Detroit — Mayor Mike Duggan said Monday he’s tapped an associate dean from Tulane University’s School of Architecture to lead the city’s planning efforts.

The appointment of New York native Maurice Cox as planning director comes almost a week after Duggan stressed during his second State of the City speech the importance of getting a planner on board for Detroit.

Duggan says Cox will be charged with developing strategies to strengthen existing neighborhoods in Detroit and land reuse in largely vacant areas, including green infrastructure and urban agriculture efforts. He will be paid $147,500-a-year plus benefits, documents say.

Cox currently serves in a dual position as director of the Tulane City Center, a city-based design resource center for New Orleans, and an associate dean for community engagement at the Tulane University School of Architecture, where he facilitates a wide range of partnerships between Tulane University, the New Orleans Redevelopment Authority and the city of New Orleans.

He previously was design director of the National Endowment for the Arts in Washington, D.C., where he led the selection of NEA design grants and leadership programs, the mayor’s office said.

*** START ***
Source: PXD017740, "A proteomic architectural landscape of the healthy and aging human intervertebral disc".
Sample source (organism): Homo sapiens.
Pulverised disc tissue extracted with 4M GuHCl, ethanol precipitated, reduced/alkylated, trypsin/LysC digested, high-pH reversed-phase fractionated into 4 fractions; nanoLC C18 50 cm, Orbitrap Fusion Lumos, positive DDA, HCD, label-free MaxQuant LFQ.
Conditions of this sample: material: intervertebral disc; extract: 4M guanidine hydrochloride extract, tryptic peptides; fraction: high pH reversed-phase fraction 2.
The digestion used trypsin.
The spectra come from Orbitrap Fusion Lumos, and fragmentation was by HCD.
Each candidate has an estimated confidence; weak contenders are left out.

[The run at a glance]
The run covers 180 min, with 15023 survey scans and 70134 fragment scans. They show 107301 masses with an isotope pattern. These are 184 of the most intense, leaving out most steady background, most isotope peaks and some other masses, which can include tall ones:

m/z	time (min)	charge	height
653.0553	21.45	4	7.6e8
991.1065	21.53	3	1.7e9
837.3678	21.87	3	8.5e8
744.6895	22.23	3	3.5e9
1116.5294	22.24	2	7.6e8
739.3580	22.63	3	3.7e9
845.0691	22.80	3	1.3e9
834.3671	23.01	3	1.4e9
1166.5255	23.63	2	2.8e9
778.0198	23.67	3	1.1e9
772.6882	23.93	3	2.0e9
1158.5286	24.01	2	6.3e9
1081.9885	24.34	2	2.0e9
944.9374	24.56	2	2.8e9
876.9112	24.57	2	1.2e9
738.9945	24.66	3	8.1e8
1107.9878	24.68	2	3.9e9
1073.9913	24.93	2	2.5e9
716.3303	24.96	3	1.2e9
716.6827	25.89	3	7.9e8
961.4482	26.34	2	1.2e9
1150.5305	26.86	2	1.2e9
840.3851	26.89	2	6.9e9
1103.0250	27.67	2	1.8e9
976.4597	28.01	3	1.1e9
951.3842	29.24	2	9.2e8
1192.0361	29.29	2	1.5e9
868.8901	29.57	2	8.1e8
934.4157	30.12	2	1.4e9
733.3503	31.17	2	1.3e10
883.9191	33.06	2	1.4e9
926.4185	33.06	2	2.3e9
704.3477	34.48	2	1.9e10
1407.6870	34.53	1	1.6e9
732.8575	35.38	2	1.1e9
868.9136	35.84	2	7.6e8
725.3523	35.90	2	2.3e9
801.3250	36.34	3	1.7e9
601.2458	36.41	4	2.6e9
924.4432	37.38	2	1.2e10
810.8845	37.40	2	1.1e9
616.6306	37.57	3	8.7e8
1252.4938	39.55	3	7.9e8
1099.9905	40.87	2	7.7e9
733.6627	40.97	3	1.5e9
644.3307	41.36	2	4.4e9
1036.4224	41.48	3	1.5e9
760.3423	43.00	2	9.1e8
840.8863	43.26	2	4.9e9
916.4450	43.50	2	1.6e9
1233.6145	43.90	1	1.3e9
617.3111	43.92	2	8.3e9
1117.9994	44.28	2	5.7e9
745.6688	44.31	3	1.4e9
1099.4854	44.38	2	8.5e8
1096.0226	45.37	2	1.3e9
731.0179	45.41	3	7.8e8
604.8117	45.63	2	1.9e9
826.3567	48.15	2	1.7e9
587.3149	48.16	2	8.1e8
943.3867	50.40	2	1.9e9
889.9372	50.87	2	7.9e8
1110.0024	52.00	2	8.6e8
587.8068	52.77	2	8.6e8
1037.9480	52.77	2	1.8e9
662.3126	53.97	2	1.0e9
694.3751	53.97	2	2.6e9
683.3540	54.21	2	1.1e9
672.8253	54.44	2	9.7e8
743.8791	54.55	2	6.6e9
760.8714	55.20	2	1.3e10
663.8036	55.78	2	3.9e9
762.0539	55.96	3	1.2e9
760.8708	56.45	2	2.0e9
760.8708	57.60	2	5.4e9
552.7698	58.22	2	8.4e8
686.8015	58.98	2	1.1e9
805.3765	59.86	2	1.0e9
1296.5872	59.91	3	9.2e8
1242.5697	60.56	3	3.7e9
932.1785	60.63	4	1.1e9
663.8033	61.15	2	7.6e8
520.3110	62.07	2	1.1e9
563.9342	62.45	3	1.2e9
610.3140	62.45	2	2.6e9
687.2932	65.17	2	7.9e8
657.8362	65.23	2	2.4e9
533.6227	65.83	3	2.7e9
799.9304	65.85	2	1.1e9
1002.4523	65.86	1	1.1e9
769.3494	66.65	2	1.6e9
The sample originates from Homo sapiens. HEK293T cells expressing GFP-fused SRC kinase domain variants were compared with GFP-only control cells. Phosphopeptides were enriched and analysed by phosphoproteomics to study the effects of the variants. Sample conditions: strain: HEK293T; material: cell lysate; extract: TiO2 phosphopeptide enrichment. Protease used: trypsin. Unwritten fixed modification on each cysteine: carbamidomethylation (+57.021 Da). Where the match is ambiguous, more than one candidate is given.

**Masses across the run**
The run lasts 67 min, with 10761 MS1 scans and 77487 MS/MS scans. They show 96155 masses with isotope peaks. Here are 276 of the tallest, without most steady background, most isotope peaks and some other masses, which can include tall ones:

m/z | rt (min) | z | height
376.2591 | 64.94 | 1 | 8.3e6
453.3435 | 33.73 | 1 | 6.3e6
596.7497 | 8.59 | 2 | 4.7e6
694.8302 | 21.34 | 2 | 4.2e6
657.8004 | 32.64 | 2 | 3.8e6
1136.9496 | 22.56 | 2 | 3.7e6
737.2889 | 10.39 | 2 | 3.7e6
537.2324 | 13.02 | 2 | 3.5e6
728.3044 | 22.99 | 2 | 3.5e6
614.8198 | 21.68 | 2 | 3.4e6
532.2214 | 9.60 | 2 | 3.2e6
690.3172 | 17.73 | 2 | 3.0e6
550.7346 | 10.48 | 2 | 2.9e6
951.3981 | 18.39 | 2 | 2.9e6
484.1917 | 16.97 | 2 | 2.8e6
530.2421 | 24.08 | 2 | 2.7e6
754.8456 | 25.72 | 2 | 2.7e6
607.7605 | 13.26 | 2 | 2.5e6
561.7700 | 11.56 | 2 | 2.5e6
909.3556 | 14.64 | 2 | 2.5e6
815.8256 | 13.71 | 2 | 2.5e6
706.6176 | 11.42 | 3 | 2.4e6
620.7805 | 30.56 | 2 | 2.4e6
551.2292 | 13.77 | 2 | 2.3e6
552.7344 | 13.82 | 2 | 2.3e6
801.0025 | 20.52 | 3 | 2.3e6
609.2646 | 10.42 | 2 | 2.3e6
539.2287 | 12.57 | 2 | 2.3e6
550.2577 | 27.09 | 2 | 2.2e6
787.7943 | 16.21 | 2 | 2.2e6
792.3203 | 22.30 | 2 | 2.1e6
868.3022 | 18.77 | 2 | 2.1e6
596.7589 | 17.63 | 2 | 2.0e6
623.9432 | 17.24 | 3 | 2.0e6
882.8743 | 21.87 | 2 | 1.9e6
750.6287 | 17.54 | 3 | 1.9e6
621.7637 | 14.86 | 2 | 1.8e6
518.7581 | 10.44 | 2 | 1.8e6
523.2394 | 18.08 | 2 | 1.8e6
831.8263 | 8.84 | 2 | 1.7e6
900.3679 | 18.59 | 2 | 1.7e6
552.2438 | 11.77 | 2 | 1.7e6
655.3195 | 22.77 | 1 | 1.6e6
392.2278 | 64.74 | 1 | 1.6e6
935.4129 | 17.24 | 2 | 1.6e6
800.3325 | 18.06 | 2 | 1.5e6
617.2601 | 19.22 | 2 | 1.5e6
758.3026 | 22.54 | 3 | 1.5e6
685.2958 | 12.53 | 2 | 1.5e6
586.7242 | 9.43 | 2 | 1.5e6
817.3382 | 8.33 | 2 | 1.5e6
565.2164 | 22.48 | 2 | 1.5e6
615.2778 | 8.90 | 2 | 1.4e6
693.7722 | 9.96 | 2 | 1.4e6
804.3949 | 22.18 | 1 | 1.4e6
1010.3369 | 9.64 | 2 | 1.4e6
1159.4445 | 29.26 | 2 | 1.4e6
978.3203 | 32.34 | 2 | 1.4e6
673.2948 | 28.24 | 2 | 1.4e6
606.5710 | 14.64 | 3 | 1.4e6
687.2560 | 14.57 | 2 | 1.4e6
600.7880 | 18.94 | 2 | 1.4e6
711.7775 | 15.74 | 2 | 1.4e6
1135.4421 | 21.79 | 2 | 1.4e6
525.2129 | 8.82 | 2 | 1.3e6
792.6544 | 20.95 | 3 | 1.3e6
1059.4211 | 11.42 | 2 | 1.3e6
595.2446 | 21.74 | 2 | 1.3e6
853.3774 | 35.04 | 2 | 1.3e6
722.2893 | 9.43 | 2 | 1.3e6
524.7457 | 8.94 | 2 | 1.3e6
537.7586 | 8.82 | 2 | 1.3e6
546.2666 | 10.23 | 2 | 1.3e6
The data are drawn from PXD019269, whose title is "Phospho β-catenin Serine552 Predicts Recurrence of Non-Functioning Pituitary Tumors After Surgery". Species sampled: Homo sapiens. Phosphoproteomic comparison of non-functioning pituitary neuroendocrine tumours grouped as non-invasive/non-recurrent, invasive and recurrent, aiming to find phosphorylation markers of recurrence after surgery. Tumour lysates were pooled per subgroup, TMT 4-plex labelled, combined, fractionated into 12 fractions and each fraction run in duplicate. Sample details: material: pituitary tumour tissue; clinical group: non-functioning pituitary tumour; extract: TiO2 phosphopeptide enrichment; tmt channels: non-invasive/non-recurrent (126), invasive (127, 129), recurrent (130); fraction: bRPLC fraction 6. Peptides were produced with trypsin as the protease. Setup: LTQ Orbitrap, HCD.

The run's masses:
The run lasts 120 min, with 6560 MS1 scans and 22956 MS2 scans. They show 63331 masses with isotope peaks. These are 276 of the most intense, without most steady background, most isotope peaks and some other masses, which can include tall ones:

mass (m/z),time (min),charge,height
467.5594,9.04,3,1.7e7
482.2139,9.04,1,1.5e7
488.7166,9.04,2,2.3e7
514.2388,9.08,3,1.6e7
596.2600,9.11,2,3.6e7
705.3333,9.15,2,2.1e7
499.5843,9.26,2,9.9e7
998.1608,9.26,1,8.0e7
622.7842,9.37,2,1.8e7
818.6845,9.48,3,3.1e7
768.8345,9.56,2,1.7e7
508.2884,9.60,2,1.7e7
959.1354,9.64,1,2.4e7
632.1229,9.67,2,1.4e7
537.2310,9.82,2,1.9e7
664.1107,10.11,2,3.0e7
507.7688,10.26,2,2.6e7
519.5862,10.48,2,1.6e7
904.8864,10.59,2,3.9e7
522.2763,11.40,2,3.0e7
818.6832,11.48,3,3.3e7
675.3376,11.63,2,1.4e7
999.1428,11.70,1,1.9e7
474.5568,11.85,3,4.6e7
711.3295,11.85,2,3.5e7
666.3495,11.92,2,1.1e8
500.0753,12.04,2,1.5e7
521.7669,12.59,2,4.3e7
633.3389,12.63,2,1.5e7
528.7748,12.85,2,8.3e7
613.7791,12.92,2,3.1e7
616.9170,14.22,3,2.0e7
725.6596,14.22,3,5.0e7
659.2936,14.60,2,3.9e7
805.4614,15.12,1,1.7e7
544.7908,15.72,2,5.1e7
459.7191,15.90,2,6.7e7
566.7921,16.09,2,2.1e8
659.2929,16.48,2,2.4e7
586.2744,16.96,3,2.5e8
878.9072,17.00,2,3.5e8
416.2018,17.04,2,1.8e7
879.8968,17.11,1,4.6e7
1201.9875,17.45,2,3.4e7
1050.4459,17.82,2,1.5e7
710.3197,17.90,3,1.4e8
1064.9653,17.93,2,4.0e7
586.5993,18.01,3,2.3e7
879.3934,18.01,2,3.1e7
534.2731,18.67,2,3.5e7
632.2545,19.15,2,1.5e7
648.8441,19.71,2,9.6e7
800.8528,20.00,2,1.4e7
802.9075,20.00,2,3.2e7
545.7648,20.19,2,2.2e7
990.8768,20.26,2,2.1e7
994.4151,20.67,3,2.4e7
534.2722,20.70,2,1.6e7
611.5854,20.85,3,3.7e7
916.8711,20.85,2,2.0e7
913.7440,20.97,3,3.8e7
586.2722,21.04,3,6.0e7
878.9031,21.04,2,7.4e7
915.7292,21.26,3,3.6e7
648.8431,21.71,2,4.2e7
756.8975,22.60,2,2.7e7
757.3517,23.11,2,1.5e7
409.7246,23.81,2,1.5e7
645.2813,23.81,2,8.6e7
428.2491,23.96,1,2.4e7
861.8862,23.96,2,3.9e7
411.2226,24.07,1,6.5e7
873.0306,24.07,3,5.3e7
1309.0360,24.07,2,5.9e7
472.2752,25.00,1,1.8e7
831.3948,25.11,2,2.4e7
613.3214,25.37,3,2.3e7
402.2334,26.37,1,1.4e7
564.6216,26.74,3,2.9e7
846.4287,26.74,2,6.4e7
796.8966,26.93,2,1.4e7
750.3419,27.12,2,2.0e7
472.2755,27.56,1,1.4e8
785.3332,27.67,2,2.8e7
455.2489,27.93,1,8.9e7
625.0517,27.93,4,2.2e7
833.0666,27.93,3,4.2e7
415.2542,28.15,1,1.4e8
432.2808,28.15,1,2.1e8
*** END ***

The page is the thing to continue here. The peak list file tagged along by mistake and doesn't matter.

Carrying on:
In a statement released Monday, Duggan praised Cox as a perfect fit for the position.

“We continue to build an administration that represents a mix of the best talent from Detroit and around the country,” Duggan said. “Adding a planning director the caliber of Maurice Cox will strengthen our efforts to improve all of Detroit’s neighborhoods.”

Cox’s appointment requires City Council approval. Until then, Cox is expected to begin immediately on a part-time basis until May, when he completes his last semester at Tulane.

The Duggan administration said the last permanent director was Robert Anderson, who left under Mayor Dave Bing in November 2013.

Cox formerly taught at the University of Virginia and held public office as a council member and mayor for Charlottesville, Virginia, from 1996-2004.

Under his leadership, Charlottesville completed several urban design initiatives, including the passage of an award-winning zoning ordinance in support of mixed-use, pedestrian-oriented development; new infill residential neighborhoods and mixed-income, higher-density housing; and the design of a new, two-mile, federally funded parkway entrance into the city.

Cox said he hopes to build from the uniqueness of Detroit while bringing new ideas that represent the best of what he’s seen and done elsewhere.

“Detroit has a once in a lifetime opportunity to re-imagine the American city, transforming an abundance of land into a valuable community asset,” Cox said in a statement. “We can take advantage of Detroit’s many historic neighborhoods to create new urban housing anchored by revitalized commercial corridors, parks and greenways, all working together to enhance the quality of life in this city for everyone.”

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